Life Style

Here’s How to Prevent Hyperpigmentation in the Summer

beach day closeup

Take a walk down any beauty aisle and you’ll be bombarded with creams and correctors that promise to even out your skin tone, reduce the appearance of imperfections, and target hyperpigmentation—which our skin is especially vulnerable to during the summer. But to be able to combat this discoloration, it’s important to understand exactly what it is, what causes it, how to prevent it, and what steps we can take once the damage is done.

Committed to keeping our skin safe from harmful sun rays this season (and frankly, year-round), we reached out to a handful of skin experts to tackle all of the above so we can head into summer knowing exactly how to protect our skin and reduce the chances of hyperpigmentation.

What is Hyperpigmentation?

profile portrait of person with mild hyperpigmentation
HEX / GETTY IMAGES

Hyperpigmentation appears as uneven darkened patches or spots on the skin and is mainly caused by sun exposure, describes master facialist and esthetician Sarah Akram. “Generally, hyperpigmentation occurs when some sort of inflammatory process is present,” notes Dr. Amanda Doyle. “This is discoloration on the skin that is darker than the normal surrounding skin in the area where the prior inflammation occurred,” she explains. “It is not permanent but can last for quite some time, sometimes months or even years, especially in the presence of sun exposure.”

And while often referred to as “age spots” or “sun spots,” hyperpigmentation can actually be caused by a number of factors beyond sun damage. Another type of hyperpigmentation, called melasma, can make an appearance due to “environmental stressors like lack of sleep or hormonal changes like pregnancy and menopause,” explains Dr. Kan Cao, scientist, anti-aging authority, and founder of Bluelene.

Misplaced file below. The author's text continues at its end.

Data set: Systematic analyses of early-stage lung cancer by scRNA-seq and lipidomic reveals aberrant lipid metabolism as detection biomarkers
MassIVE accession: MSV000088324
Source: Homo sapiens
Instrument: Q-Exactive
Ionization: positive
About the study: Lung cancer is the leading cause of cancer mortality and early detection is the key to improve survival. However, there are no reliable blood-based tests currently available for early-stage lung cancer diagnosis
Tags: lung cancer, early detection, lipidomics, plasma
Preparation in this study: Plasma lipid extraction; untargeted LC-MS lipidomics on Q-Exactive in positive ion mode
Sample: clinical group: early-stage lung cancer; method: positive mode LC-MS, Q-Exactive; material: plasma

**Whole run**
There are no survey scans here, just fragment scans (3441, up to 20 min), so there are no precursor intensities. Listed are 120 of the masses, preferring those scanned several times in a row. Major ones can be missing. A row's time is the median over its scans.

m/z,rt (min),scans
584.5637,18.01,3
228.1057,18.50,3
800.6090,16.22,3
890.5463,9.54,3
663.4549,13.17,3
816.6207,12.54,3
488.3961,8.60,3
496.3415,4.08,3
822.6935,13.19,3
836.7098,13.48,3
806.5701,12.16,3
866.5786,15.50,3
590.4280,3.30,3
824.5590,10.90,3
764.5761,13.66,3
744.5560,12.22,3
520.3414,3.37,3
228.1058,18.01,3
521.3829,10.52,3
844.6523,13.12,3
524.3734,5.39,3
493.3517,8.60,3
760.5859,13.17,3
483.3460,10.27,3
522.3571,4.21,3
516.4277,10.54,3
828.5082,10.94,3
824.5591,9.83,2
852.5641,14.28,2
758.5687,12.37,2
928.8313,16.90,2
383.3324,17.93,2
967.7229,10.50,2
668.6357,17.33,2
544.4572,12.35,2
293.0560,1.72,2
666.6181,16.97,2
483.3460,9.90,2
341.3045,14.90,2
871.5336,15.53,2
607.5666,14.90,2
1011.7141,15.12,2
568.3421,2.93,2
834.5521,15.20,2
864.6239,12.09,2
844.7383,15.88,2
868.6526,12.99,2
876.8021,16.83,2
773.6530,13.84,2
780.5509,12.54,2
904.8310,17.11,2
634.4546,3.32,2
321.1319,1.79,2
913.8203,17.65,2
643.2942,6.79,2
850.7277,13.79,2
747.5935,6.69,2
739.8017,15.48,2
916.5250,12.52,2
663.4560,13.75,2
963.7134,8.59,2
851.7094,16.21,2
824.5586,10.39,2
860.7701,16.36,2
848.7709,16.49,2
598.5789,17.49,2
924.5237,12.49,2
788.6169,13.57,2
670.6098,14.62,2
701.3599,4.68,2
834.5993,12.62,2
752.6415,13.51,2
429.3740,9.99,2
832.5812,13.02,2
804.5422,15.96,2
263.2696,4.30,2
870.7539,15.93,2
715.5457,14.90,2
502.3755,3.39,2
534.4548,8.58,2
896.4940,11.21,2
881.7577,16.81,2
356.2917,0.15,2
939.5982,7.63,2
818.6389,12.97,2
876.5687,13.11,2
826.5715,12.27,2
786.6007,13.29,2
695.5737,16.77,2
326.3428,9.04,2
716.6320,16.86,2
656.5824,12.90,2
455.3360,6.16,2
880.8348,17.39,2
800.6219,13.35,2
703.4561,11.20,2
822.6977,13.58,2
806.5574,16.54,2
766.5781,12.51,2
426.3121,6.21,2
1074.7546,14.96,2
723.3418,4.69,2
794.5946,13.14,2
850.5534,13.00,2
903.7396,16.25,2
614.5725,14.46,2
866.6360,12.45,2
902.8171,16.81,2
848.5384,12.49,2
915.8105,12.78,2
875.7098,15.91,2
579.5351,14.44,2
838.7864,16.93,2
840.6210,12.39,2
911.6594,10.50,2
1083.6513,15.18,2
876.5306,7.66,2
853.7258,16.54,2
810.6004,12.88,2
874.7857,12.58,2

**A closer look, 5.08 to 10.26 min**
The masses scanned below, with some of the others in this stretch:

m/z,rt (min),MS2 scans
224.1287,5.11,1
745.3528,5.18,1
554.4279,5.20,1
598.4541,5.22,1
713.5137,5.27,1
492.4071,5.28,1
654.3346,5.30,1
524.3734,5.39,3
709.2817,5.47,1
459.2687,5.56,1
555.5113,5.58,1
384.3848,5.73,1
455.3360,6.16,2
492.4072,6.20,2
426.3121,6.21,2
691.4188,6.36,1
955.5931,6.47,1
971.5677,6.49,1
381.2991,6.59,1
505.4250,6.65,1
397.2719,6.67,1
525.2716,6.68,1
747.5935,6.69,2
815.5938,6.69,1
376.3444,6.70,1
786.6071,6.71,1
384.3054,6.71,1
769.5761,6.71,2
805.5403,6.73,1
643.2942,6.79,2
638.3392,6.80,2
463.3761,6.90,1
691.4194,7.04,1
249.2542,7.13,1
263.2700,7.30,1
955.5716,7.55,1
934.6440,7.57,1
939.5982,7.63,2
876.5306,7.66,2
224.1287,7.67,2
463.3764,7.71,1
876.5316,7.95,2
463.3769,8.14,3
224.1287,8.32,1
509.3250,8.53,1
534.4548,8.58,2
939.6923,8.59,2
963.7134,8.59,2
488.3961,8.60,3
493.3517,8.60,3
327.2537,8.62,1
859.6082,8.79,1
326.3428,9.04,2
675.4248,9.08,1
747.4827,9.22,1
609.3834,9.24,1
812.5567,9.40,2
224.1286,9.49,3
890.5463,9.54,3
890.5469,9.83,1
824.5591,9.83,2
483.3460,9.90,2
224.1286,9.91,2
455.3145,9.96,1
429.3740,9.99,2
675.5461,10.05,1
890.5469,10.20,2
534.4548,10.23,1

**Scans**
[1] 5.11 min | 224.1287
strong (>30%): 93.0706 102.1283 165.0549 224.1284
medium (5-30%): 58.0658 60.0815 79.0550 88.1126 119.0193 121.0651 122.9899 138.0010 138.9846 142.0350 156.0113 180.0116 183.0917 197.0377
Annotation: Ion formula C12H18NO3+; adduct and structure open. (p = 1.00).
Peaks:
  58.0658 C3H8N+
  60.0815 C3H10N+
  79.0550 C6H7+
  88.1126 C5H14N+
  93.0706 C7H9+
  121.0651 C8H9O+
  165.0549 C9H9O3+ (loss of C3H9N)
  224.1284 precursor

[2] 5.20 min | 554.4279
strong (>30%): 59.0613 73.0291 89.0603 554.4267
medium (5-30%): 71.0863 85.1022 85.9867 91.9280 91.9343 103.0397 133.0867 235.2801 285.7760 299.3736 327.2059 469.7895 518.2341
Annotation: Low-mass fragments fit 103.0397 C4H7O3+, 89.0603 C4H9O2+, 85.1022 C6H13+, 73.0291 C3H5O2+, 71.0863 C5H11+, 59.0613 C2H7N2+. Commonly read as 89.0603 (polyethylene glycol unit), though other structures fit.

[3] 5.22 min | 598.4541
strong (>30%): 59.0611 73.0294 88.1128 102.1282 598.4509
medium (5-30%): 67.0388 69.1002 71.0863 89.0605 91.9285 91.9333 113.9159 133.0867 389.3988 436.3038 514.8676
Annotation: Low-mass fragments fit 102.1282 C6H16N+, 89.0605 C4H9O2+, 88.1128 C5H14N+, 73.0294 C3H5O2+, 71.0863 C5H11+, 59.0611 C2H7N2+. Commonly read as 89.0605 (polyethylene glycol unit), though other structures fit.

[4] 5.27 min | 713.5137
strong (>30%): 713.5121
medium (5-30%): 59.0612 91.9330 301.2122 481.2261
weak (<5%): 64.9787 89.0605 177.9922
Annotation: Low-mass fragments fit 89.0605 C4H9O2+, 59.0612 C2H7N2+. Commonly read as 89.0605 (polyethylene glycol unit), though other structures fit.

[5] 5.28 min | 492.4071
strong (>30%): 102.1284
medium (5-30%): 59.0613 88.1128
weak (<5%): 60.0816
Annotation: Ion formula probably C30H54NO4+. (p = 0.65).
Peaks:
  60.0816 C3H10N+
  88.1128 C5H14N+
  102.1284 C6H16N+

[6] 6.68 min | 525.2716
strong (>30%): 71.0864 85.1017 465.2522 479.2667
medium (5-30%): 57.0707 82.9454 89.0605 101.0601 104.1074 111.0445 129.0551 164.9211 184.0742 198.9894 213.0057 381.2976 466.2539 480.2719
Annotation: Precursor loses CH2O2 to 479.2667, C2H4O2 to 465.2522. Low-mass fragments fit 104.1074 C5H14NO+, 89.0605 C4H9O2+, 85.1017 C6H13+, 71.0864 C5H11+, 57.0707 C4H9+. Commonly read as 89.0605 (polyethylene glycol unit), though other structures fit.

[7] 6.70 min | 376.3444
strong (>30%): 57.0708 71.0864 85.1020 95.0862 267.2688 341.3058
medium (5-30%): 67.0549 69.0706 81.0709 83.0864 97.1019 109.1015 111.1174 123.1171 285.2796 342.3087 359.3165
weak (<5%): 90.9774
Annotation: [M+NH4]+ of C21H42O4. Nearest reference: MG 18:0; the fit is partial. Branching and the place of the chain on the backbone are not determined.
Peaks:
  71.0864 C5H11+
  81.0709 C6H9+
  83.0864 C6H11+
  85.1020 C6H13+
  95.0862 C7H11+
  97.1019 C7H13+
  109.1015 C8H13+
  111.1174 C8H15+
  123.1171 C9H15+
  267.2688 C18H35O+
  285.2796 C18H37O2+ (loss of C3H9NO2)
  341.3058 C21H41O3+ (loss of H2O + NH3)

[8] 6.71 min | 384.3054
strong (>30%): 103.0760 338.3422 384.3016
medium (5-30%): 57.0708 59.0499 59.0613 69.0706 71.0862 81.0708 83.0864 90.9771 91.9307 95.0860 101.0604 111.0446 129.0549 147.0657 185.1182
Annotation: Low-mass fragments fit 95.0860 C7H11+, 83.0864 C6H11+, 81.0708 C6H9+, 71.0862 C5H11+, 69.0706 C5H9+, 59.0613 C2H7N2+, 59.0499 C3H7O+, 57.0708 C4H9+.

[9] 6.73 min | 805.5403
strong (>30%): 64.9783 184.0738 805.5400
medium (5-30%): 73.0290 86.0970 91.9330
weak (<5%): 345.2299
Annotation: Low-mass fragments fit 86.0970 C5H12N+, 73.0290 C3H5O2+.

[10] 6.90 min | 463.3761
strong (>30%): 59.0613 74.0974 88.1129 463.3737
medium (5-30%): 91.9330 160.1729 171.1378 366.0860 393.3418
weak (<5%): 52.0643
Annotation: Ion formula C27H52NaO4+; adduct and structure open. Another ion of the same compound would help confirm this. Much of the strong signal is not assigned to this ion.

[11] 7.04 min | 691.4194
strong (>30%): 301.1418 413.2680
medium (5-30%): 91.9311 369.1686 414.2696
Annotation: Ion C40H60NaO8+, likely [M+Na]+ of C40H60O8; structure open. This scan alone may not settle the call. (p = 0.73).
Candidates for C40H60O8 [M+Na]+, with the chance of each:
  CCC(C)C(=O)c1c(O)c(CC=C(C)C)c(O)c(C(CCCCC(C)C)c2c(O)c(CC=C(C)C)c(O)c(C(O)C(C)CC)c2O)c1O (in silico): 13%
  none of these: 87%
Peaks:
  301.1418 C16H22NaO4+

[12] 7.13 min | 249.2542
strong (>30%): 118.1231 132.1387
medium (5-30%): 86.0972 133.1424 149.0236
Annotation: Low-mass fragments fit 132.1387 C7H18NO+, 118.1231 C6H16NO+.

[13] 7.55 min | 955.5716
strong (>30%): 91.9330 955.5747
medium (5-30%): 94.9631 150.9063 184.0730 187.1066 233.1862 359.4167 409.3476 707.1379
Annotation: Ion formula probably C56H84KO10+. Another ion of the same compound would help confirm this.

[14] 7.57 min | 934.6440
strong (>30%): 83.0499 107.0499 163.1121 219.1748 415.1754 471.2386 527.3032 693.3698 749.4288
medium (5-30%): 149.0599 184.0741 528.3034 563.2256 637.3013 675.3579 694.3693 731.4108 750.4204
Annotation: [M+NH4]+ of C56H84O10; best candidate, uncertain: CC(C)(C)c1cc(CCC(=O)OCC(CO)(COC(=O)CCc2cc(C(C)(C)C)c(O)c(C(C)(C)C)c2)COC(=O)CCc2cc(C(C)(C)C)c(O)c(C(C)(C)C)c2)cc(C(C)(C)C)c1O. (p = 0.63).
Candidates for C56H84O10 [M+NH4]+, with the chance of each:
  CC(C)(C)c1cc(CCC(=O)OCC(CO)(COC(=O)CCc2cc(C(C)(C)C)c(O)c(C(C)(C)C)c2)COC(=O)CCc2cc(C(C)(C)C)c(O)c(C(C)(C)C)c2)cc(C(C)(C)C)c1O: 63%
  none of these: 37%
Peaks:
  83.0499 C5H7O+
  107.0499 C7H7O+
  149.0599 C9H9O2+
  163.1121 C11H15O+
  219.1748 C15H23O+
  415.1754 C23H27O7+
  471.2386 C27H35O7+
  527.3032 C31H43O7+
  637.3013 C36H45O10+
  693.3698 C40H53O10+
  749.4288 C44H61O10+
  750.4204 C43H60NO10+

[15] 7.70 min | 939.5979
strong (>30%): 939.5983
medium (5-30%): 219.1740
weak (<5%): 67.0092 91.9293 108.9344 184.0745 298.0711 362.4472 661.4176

With post-inflammatory hyperpigmentation, trauma to the skin due to things like cystic acne can also cause discoloration, notes Leila Aalam, esthetician and founder of Beuti Skincare. “The overproduction or excess melanin in the skin is what creates hyperpigmentation—or the darker shaded marks on your skin,” she describes.

Below, we’ve rounded up seven expert-backed tips for preventing, managing, and treating hyperpigmentation.

Consider Your Skin Type

skincare portrait with swatch on shoulder
OHLAMOUR STUDIO / STOCKSY

“Avoiding irritation or inflammation in the first place is the best way to prevent hyperpigmentation from happening,” notes Doyle. “So, if you’re acne-prone, making sure you’re on the appropriate treatment is best. If you tend to have sensitive skin and are eczema-prone, being on a good regimen that often involves prescriptions is great for treatment and prevention.”

Don’t Skip SPF

Dr. Dennis Gross Skincare All-Physical Dark Spot Sun Defense Sunscreen Broad Spectrum SPF 50
Dr. Dennis Gross Skincare All-Physical Dark Spot Sun Defense Sunscreen Broad Spectrum SPF 50 $42.00